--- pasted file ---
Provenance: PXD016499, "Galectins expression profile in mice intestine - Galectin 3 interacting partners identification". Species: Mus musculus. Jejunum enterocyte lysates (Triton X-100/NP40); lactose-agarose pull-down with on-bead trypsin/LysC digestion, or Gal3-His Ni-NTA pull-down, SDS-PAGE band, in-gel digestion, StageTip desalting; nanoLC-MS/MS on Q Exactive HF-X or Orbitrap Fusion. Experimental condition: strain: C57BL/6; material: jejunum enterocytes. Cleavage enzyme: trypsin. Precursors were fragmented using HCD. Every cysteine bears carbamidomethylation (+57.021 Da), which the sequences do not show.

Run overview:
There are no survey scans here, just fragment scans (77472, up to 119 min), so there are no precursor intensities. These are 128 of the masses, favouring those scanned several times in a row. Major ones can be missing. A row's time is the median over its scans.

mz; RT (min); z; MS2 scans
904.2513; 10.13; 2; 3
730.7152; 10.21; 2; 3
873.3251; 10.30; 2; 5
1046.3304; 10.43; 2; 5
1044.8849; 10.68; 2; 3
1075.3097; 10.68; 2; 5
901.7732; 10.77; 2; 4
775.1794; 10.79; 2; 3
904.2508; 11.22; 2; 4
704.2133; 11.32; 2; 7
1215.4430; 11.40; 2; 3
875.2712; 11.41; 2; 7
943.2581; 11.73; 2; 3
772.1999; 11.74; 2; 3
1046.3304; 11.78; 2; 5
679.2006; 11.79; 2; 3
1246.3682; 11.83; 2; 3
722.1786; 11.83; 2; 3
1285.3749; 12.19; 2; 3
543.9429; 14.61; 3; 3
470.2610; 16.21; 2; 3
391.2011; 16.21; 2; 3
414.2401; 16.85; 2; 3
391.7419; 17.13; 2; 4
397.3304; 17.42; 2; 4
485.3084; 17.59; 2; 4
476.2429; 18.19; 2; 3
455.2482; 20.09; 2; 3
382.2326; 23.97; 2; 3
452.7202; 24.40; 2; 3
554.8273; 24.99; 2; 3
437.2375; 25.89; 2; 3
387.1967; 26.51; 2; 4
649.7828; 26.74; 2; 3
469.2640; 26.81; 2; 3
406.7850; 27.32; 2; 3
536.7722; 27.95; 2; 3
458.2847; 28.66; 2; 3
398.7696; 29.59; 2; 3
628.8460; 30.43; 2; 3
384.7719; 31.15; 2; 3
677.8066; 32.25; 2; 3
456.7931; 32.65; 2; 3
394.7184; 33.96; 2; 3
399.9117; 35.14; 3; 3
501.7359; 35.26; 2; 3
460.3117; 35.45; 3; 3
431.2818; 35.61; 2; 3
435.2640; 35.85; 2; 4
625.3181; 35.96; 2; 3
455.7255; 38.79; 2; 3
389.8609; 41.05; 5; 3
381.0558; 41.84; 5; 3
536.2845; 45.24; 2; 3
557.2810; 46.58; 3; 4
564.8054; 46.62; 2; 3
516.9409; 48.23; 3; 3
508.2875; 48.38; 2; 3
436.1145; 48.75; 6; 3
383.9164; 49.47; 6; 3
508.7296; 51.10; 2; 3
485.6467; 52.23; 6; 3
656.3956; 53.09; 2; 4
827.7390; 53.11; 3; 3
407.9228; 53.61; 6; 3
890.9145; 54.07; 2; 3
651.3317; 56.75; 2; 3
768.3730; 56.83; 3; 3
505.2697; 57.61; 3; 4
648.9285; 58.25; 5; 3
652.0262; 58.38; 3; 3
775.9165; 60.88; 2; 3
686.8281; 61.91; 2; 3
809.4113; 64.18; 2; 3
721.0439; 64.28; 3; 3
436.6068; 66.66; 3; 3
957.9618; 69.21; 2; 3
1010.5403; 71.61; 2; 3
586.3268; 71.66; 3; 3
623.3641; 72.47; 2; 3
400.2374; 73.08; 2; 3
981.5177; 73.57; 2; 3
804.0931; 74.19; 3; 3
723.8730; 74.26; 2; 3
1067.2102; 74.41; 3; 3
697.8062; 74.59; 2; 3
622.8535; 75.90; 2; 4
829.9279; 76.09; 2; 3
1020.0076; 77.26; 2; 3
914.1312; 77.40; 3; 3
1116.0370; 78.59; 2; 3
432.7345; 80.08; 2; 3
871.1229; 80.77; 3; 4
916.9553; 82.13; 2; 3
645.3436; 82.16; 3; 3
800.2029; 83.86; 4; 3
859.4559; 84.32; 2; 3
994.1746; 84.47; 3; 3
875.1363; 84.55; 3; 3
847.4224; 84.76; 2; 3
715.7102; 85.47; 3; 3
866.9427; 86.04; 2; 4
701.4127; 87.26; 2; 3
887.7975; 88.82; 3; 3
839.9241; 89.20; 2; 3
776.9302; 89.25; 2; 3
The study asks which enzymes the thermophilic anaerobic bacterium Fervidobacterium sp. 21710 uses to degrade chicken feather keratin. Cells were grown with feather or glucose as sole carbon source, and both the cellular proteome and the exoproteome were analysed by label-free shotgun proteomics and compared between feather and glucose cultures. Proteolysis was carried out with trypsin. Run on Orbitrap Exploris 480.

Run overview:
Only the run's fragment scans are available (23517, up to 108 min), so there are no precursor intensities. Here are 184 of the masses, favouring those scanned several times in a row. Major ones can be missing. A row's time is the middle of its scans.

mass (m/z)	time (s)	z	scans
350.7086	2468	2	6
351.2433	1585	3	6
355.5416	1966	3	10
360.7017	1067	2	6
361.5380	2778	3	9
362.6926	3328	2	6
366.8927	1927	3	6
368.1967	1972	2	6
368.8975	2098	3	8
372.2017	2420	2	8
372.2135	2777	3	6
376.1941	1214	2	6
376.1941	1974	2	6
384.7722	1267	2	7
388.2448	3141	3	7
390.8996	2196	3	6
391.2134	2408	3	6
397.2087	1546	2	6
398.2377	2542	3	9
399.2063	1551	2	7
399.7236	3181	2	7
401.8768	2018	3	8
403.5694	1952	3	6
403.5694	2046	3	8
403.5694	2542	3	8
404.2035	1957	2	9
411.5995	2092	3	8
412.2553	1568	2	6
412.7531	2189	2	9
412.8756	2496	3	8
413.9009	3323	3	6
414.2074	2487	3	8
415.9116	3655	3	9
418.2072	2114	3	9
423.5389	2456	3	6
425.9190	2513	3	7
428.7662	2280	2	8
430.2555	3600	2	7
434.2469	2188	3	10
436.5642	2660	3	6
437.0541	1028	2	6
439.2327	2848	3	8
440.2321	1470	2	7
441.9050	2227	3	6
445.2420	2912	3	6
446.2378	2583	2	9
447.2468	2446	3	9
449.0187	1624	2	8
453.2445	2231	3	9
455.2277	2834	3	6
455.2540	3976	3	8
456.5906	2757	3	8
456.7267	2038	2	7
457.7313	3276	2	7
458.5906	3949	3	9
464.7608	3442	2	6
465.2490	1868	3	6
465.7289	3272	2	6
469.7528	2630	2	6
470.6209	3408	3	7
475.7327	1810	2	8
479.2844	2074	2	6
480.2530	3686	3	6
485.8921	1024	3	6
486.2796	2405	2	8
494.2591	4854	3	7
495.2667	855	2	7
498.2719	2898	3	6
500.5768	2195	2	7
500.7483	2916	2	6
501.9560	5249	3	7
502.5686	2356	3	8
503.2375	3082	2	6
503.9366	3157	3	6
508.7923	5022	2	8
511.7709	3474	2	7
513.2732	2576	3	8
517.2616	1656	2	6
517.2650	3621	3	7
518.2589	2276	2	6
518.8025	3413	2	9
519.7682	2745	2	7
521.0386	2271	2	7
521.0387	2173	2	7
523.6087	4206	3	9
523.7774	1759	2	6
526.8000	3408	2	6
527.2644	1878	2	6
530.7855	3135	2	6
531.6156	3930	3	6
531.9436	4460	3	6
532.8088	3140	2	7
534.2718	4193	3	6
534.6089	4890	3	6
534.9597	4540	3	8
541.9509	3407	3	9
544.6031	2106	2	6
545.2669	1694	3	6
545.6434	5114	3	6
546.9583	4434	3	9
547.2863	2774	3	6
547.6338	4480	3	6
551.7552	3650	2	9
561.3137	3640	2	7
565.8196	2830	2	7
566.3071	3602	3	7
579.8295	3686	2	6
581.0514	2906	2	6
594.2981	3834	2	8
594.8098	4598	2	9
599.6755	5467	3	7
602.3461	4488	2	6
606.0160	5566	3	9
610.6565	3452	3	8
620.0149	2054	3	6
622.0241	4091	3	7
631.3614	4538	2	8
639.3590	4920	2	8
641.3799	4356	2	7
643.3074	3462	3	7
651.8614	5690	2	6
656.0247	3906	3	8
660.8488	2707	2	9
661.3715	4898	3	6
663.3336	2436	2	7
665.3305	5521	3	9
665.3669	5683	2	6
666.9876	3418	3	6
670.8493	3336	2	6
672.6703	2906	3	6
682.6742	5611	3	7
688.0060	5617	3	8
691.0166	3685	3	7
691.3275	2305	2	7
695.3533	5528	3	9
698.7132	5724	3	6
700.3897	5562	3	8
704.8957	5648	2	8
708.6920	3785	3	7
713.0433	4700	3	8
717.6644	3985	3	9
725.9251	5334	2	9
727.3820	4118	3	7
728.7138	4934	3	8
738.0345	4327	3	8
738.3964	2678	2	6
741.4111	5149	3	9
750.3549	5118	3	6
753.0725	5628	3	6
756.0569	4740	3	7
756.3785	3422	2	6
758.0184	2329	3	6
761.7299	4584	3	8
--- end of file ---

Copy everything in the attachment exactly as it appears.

Provenance: PXD016499, "Galectins expression profile in mice intestine - Galectin 3 interacting partners identification". Species: Mus musculus. Jejunum enterocyte lysates (Triton X-100/NP40); lactose-agarose pull-down with on-bead trypsin/LysC digestion, or Gal3-His Ni-NTA pull-down, SDS-PAGE band, in-gel digestion, StageTip desalting; nanoLC-MS/MS on Q Exactive HF-X or Orbitrap Fusion. Experimental condition: strain: C57BL/6; material: jejunum enterocytes. Cleavage enzyme: trypsin. Precursors were fragmented using HCD. Every cysteine bears carbamidomethylation (+57.021 Da), which the sequences do not show.

Run overview:
There are no survey scans here, just fragment scans (77472, up to 119 min), so there are no precursor intensities. These are 128 of the masses, favouring those scanned several times in a row. Major ones can be missing. A row's time is the median over its scans.

mz; RT (min); z; MS2 scans
904.2513; 10.13; 2; 3
730.7152; 10.21; 2; 3
873.3251; 10.30; 2; 5
1046.3304; 10.43; 2; 5
1044.8849; 10.68; 2; 3
1075.3097; 10.68; 2; 5
901.7732; 10.77; 2; 4
775.1794; 10.79; 2; 3
904.2508; 11.22; 2; 4
704.2133; 11.32; 2; 7
1215.4430; 11.40; 2; 3
875.2712; 11.41; 2; 7
943.2581; 11.73; 2; 3
772.1999; 11.74; 2; 3
1046.3304; 11.78; 2; 5
679.2006; 11.79; 2; 3
1246.3682; 11.83; 2; 3
722.1786; 11.83; 2; 3
1285.3749; 12.19; 2; 3
543.9429; 14.61; 3; 3
470.2610; 16.21; 2; 3
391.2011; 16.21; 2; 3
414.2401; 16.85; 2; 3
391.7419; 17.13; 2; 4
397.3304; 17.42; 2; 4
485.3084; 17.59; 2; 4
476.2429; 18.19; 2; 3
455.2482; 20.09; 2; 3
382.2326; 23.97; 2; 3
452.7202; 24.40; 2; 3
554.8273; 24.99; 2; 3
437.2375; 25.89; 2; 3
387.1967; 26.51; 2; 4
649.7828; 26.74; 2; 3
469.2640; 26.81; 2; 3
406.7850; 27.32; 2; 3
536.7722; 27.95; 2; 3
458.2847; 28.66; 2; 3
398.7696; 29.59; 2; 3
628.8460; 30.43; 2; 3
384.7719; 31.15; 2; 3
677.8066; 32.25; 2; 3
456.7931; 32.65; 2; 3
394.7184; 33.96; 2; 3
399.9117; 35.14; 3; 3
501.7359; 35.26; 2; 3
460.3117; 35.45; 3; 3
431.2818; 35.61; 2; 3
435.2640; 35.85; 2; 4
625.3181; 35.96; 2; 3
455.7255; 38.79; 2; 3
389.8609; 41.05; 5; 3
381.0558; 41.84; 5; 3
536.2845; 45.24; 2; 3
557.2810; 46.58; 3; 4
564.8054; 46.62; 2; 3
516.9409; 48.23; 3; 3
508.2875; 48.38; 2; 3
436.1145; 48.75; 6; 3
383.9164; 49.47; 6; 3
508.7296; 51.10; 2; 3
485.6467; 52.23; 6; 3
656.3956; 53.09; 2; 4
827.7390; 53.11; 3; 3
407.9228; 53.61; 6; 3
890.9145; 54.07; 2; 3
651.3317; 56.75; 2; 3
768.3730; 56.83; 3; 3
505.2697; 57.61; 3; 4
648.9285; 58.25; 5; 3
652.0262; 58.38; 3; 3
775.9165; 60.88; 2; 3
686.8281; 61.91; 2; 3
809.4113; 64.18; 2; 3
721.0439; 64.28; 3; 3
436.6068; 66.66; 3; 3
957.9618; 69.21; 2; 3
1010.5403; 71.61; 2; 3
586.3268; 71.66; 3; 3
623.3641; 72.47; 2; 3
400.2374; 73.08; 2; 3
981.5177; 73.57; 2; 3
804.0931; 74.19; 3; 3
723.8730; 74.26; 2; 3
1067.2102; 74.41; 3; 3
697.8062; 74.59; 2; 3
622.8535; 75.90; 2; 4
829.9279; 76.09; 2; 3
1020.0076; 77.26; 2; 3
914.1312; 77.40; 3; 3
1116.0370; 78.59; 2; 3
432.7345; 80.08; 2; 3
871.1229; 80.77; 3; 4
916.9553; 82.13; 2; 3
645.3436; 82.16; 3; 3
800.2029; 83.86; 4; 3
859.4559; 84.32; 2; 3
994.1746; 84.47; 3; 3
875.1363; 84.55; 3; 3
847.4224; 84.76; 2; 3
715.7102; 85.47; 3; 3
866.9427; 86.04; 2; 4
701.4127; 87.26; 2; 3
887.7975; 88.82; 3; 3
839.9241; 89.20; 2; 3
776.9302; 89.25; 2; 3
The study asks which enzymes the thermophilic anaerobic bacterium Fervidobacterium sp. 21710 uses to degrade chicken feather keratin. Cells were grown with feather or glucose as sole carbon source, and both the cellular proteome and the exoproteome were analysed by label-free shotgun proteomics and compared between feather and glucose cultures. Proteolysis was carried out with trypsin. Run on Orbitrap Exploris 480.

Run overview:
Only the run's fragment scans are available (23517, up to 108 min), so there are no precursor intensities. Here are 184 of the masses, favouring those scanned several times in a row. Major ones can be missing. A row's time is the middle of its scans.

mass (m/z)	time (s)	z	scans
350.7086	2468	2	6
351.2433	1585	3	6
355.5416	1966	3	10
360.7017	1067	2	6
361.5380	2778	3	9
362.6926	3328	2	6
366.8927	1927	3	6
368.1967	1972	2	6
368.8975	2098	3	8
372.2017	2420	2	8
372.2135	2777	3	6
376.1941	1214	2	6
376.1941	1974	2	6
384.7722	1267	2	7
388.2448	3141	3	7
390.8996	2196	3	6
391.2134	2408	3	6
397.2087	1546	2	6
398.2377	2542	3	9
399.2063	1551	2	7
399.7236	3181	2	7
401.8768	2018	3	8
403.5694	1952	3	6
403.5694	2046	3	8
403.5694	2542	3	8
404.2035	1957	2	9
411.5995	2092	3	8
412.2553	1568	2	6
412.7531	2189	2	9
412.8756	2496	3	8
413.9009	3323	3	6
414.2074	2487	3	8
415.9116	3655	3	9
418.2072	2114	3	9
423.5389	2456	3	6
425.9190	2513	3	7
428.7662	2280	2	8
430.2555	3600	2	7
434.2469	2188	3	10
436.5642	2660	3	6
437.0541	1028	2	6
439.2327	2848	3	8
440.2321	1470	2	7
441.9050	2227	3	6
445.2420	2912	3	6
446.2378	2583	2	9
447.2468	2446	3	9
449.0187	1624	2	8
453.2445	2231	3	9
455.2277	2834	3	6
455.2540	3976	3	8
456.5906	2757	3	8
456.7267	2038	2	7
457.7313	3276	2	7
458.5906	3949	3	9
464.7608	3442	2	6
465.2490	1868	3	6
465.7289	3272	2	6
469.7528	2630	2	6
470.6209	3408	3	7
475.7327	1810	2	8
479.2844	2074	2	6
480.2530	3686	3	6
485.8921	1024	3	6
486.2796	2405	2	8
494.2591	4854	3	7
495.2667	855	2	7
498.2719	2898	3	6
500.5768	2195	2	7
500.7483	2916	2	6
501.9560	5249	3	7
502.5686	2356	3	8
503.2375	3082	2	6
503.9366	3157	3	6
508.7923	5022	2	8
511.7709	3474	2	7
513.2732	2576	3	8
517.2616	1656	2	6
517.2650	3621	3	7
518.2589	2276	2	6
518.8025	3413	2	9
519.7682	2745	2	7
521.0386	2271	2	7
521.0387	2173	2	7
523.6087	4206	3	9
523.7774	1759	2	6
526.8000	3408	2	6
527.2644	1878	2	6
530.7855	3135	2	6
531.6156	3930	3	6
531.9436	4460	3	6
532.8088	3140	2	7
534.2718	4193	3	6
534.6089	4890	3	6
534.9597	4540	3	8
541.9509	3407	3	9
544.6031	2106	2	6
545.2669	1694	3	6
545.6434	5114	3	6
546.9583	4434	3	9
547.2863	2774	3	6
547.6338	4480	3	6
551.7552	3650	2	9
561.3137	3640	2	7
565.8196	2830	2	7
566.3071	3602	3	7
579.8295	3686	2	6
581.0514	2906	2	6
594.2981	3834	2	8
594.8098	4598	2	9
599.6755	5467	3	7
602.3461	4488	2	6
606.0160	5566	3	9
610.6565	3452	3	8
620.0149	2054	3	6
622.0241	4091	3	7
631.3614	4538	2	8
639.3590	4920	2	8
641.3799	4356	2	7
643.3074	3462	3	7
651.8614	5690	2	6
656.0247	3906	3	8
660.8488	2707	2	9
661.3715	4898	3	6
663.3336	2436	2	7
665.3305	5521	3	9
665.3669	5683	2	6
666.9876	3418	3	6
670.8493	3336	2	6
672.6703	2906	3	6
682.6742	5611	3	7
688.0060	5617	3	8
691.0166	3685	3	7
691.3275	2305	2	7
695.3533	5528	3	9
698.7132	5724	3	6
700.3897	5562	3	8
704.8957	5648	2	8
708.6920	3785	3	7
713.0433	4700	3	8
717.6644	3985	3	9
725.9251	5334	2	9
727.3820	4118	3	7
728.7138	4934	3	8
738.0345	4327	3	8
738.3964	2678	2	6
741.4111	5149	3	9
750.3549	5118	3	6
753.0725	5628	3	6
756.0569	4740	3	7
756.3785	3422	2	6
758.0184	2329	3	6
761.7299	4584	3	8